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Dust speck-sized 'grippers' can harvest cells in the body for biopsies

April 24, 2013 at 7:09 PM   |   Comments

BALTIMORE, April 24 (UPI) -- Tools as small as a dust speck, can perform biopsies in narrow conduits in the body to find signs of cancer or other diseases, U.S. researchers say.

Engineers at Johns Hopkins University say the tiny tools require no batteries, wires or tethers and have been successfully used in animal testing to seize internal tissue samples.

The star-shaped devices, called mu-grippers -- incorporating the Greek letter that represents the term for "micro" -- don't need a power source because they are autonomously activated by body heat, which causes their tiny "fingers" to close on clusters of cells, a university release said Wednesday.

Because the tools contain a magnetic material, they can be retrieved through an existing body opening via a magnetic catheter, the researchers said.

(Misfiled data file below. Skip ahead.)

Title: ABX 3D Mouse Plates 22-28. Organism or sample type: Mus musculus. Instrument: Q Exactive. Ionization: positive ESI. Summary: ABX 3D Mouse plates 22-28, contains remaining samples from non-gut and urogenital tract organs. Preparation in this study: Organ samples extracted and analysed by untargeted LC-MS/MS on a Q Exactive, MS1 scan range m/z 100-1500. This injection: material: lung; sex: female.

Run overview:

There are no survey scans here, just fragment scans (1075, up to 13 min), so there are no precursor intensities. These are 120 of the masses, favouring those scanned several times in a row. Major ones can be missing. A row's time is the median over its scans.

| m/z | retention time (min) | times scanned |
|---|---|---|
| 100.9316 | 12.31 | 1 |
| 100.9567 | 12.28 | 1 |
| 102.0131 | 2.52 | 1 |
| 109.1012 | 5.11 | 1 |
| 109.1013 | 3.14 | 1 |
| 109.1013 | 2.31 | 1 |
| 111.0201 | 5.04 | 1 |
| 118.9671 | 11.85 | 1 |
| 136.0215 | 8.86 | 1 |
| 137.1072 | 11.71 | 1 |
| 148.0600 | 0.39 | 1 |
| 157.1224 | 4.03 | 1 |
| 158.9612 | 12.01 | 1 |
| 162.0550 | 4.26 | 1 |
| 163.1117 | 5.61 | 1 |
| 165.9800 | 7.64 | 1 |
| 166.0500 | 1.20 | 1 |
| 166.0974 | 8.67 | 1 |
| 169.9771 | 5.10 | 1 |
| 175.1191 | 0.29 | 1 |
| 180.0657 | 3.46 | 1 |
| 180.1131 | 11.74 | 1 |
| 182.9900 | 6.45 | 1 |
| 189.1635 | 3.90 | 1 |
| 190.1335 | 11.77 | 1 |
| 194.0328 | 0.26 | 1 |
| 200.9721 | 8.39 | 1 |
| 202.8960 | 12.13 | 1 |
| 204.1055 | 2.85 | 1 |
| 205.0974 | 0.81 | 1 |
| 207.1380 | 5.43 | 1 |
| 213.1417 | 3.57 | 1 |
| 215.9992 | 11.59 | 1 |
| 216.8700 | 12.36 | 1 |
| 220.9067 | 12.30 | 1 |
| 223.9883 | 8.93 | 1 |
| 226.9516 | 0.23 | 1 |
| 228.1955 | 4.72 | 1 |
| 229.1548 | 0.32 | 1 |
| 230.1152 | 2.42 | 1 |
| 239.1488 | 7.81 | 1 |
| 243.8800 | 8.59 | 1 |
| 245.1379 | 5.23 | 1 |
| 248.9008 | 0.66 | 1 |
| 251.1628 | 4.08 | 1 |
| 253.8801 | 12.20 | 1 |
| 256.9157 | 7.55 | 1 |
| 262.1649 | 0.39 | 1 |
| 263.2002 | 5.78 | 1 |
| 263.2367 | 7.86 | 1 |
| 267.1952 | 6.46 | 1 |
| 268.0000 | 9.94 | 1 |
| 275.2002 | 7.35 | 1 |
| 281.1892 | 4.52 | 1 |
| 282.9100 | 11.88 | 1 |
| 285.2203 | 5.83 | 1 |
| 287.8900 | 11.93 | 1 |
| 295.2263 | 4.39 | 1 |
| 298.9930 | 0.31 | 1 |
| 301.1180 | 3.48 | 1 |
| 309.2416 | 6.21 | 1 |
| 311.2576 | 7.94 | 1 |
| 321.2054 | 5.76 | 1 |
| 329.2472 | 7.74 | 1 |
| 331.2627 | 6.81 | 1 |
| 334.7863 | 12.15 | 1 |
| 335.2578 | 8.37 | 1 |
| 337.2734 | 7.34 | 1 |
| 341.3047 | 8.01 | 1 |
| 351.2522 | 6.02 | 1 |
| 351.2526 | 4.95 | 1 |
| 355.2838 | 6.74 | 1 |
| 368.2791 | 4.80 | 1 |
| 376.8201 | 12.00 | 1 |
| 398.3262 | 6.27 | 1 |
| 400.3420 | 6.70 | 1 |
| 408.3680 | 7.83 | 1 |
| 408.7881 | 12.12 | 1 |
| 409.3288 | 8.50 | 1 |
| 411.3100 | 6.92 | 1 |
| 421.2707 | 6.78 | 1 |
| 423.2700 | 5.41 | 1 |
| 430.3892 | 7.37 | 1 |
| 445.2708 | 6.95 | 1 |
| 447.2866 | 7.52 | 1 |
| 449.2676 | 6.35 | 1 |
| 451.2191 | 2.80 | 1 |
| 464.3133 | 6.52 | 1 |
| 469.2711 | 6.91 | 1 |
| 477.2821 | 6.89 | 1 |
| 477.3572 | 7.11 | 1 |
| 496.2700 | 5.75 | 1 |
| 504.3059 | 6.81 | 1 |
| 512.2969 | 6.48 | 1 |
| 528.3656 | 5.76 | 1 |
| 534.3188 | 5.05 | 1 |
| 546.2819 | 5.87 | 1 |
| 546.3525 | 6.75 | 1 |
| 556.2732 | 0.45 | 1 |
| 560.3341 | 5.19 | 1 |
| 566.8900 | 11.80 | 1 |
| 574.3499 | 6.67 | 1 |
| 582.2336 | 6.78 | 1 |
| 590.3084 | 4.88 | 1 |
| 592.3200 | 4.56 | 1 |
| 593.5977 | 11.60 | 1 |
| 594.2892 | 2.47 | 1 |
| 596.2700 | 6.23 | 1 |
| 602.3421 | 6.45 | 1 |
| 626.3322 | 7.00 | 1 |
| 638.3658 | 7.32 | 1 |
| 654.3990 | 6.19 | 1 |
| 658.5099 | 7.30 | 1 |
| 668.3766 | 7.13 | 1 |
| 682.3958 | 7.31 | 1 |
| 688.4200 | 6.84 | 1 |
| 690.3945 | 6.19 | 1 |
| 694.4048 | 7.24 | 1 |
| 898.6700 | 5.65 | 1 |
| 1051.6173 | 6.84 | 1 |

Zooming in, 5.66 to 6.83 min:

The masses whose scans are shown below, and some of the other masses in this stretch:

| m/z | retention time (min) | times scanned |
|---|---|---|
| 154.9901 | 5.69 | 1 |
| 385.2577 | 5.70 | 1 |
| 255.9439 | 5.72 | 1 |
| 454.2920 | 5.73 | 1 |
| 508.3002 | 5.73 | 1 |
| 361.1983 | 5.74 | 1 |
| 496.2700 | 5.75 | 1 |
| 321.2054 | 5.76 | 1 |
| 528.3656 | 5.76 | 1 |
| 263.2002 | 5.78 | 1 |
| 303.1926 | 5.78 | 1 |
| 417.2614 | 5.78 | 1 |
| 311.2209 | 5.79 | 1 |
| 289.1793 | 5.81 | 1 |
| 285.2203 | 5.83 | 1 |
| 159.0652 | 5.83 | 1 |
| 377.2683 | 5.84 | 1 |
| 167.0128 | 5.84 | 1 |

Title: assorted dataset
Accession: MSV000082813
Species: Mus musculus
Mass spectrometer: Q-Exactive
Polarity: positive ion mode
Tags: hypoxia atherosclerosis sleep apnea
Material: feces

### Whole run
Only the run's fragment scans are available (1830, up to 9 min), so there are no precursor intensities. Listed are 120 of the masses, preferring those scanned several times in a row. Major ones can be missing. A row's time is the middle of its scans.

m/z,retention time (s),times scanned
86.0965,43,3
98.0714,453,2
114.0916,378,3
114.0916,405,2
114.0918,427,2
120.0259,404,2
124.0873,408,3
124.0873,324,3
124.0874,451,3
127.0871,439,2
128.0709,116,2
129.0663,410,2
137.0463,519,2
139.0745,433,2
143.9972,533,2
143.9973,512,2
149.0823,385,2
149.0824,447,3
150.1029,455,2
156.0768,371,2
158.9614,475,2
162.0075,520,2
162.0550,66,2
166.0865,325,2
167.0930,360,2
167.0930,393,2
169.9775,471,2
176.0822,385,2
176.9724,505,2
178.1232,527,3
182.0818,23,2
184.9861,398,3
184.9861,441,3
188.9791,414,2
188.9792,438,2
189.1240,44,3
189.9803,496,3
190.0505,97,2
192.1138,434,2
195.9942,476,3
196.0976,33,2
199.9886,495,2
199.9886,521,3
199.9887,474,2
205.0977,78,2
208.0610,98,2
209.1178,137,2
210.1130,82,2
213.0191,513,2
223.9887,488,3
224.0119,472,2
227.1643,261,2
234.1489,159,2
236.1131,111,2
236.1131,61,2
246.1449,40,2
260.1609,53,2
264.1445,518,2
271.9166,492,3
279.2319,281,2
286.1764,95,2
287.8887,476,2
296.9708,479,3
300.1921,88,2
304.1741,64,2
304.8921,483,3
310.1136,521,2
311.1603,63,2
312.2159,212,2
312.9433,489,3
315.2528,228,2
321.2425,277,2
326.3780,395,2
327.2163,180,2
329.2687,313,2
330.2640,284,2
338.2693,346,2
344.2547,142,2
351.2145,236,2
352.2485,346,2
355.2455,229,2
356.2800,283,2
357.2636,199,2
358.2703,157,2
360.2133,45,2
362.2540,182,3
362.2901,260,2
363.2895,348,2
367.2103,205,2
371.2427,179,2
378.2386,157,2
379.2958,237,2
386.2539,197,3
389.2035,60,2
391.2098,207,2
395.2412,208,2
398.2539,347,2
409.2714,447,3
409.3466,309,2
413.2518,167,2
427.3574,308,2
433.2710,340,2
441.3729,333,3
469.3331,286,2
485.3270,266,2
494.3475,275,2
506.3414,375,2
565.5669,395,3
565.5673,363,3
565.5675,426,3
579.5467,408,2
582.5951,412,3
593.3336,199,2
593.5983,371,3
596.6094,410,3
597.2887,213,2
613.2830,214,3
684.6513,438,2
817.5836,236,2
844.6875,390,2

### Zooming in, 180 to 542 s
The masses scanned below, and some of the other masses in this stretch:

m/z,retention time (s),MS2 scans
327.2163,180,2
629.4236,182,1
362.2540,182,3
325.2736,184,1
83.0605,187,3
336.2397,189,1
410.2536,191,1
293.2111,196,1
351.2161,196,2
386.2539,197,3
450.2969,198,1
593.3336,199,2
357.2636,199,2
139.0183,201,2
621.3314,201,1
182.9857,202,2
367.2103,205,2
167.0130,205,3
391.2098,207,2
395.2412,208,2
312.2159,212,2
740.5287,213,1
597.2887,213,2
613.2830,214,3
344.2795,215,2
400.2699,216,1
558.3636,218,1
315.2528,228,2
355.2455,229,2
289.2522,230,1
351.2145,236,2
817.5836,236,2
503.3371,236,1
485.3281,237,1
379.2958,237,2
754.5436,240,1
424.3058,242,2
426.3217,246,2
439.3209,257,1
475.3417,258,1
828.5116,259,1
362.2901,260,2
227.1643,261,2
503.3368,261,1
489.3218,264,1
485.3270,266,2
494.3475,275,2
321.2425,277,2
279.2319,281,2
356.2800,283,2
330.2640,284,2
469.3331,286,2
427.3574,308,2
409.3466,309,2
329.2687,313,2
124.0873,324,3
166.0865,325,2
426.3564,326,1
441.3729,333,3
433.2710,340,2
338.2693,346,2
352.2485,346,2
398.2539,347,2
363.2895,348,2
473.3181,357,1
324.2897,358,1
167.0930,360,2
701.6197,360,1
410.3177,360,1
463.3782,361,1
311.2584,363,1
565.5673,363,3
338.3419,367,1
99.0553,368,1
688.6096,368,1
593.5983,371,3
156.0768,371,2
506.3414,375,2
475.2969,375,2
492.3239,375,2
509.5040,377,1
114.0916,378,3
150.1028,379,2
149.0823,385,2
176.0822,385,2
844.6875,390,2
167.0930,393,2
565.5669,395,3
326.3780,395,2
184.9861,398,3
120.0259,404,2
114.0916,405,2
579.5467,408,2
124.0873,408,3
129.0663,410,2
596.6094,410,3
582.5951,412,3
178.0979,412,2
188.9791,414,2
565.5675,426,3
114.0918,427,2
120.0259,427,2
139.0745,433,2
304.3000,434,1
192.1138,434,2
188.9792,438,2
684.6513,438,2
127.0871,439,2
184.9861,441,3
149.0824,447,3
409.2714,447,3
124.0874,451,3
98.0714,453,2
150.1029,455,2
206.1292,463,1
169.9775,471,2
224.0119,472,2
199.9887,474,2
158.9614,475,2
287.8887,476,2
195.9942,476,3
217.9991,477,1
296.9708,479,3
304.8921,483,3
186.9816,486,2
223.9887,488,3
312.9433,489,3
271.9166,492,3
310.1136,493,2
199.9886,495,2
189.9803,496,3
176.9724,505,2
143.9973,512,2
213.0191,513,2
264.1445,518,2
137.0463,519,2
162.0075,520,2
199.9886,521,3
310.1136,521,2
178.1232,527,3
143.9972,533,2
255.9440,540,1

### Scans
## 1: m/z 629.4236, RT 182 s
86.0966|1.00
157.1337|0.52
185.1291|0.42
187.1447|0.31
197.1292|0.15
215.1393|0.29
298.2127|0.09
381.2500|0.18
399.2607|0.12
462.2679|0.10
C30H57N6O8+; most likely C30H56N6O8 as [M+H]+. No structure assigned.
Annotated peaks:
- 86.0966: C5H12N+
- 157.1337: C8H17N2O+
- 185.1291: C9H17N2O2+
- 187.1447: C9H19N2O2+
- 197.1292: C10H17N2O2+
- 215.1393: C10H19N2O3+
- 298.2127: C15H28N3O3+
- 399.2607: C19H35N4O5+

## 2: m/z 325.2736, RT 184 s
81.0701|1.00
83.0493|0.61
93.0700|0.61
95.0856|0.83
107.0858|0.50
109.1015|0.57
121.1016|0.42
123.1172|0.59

In tests, the mu-grippers were used to collect cells from the colon and esophagus of a pig, selected because its intestinal tract is similar to that of humans.

"This is the first time that anyone has used a sub-millimeter-sized device -- the size of a dust particle -- to conduct a biopsy in a live animal," chemical and biomolecular engineering Professor David Gracias said. "That's a significant accomplishment. And because we can send the grippers in through natural orifices, it is an important advance in minimally invasive treatment and a step toward the ultimate goal of making surgical procedures non-invasive."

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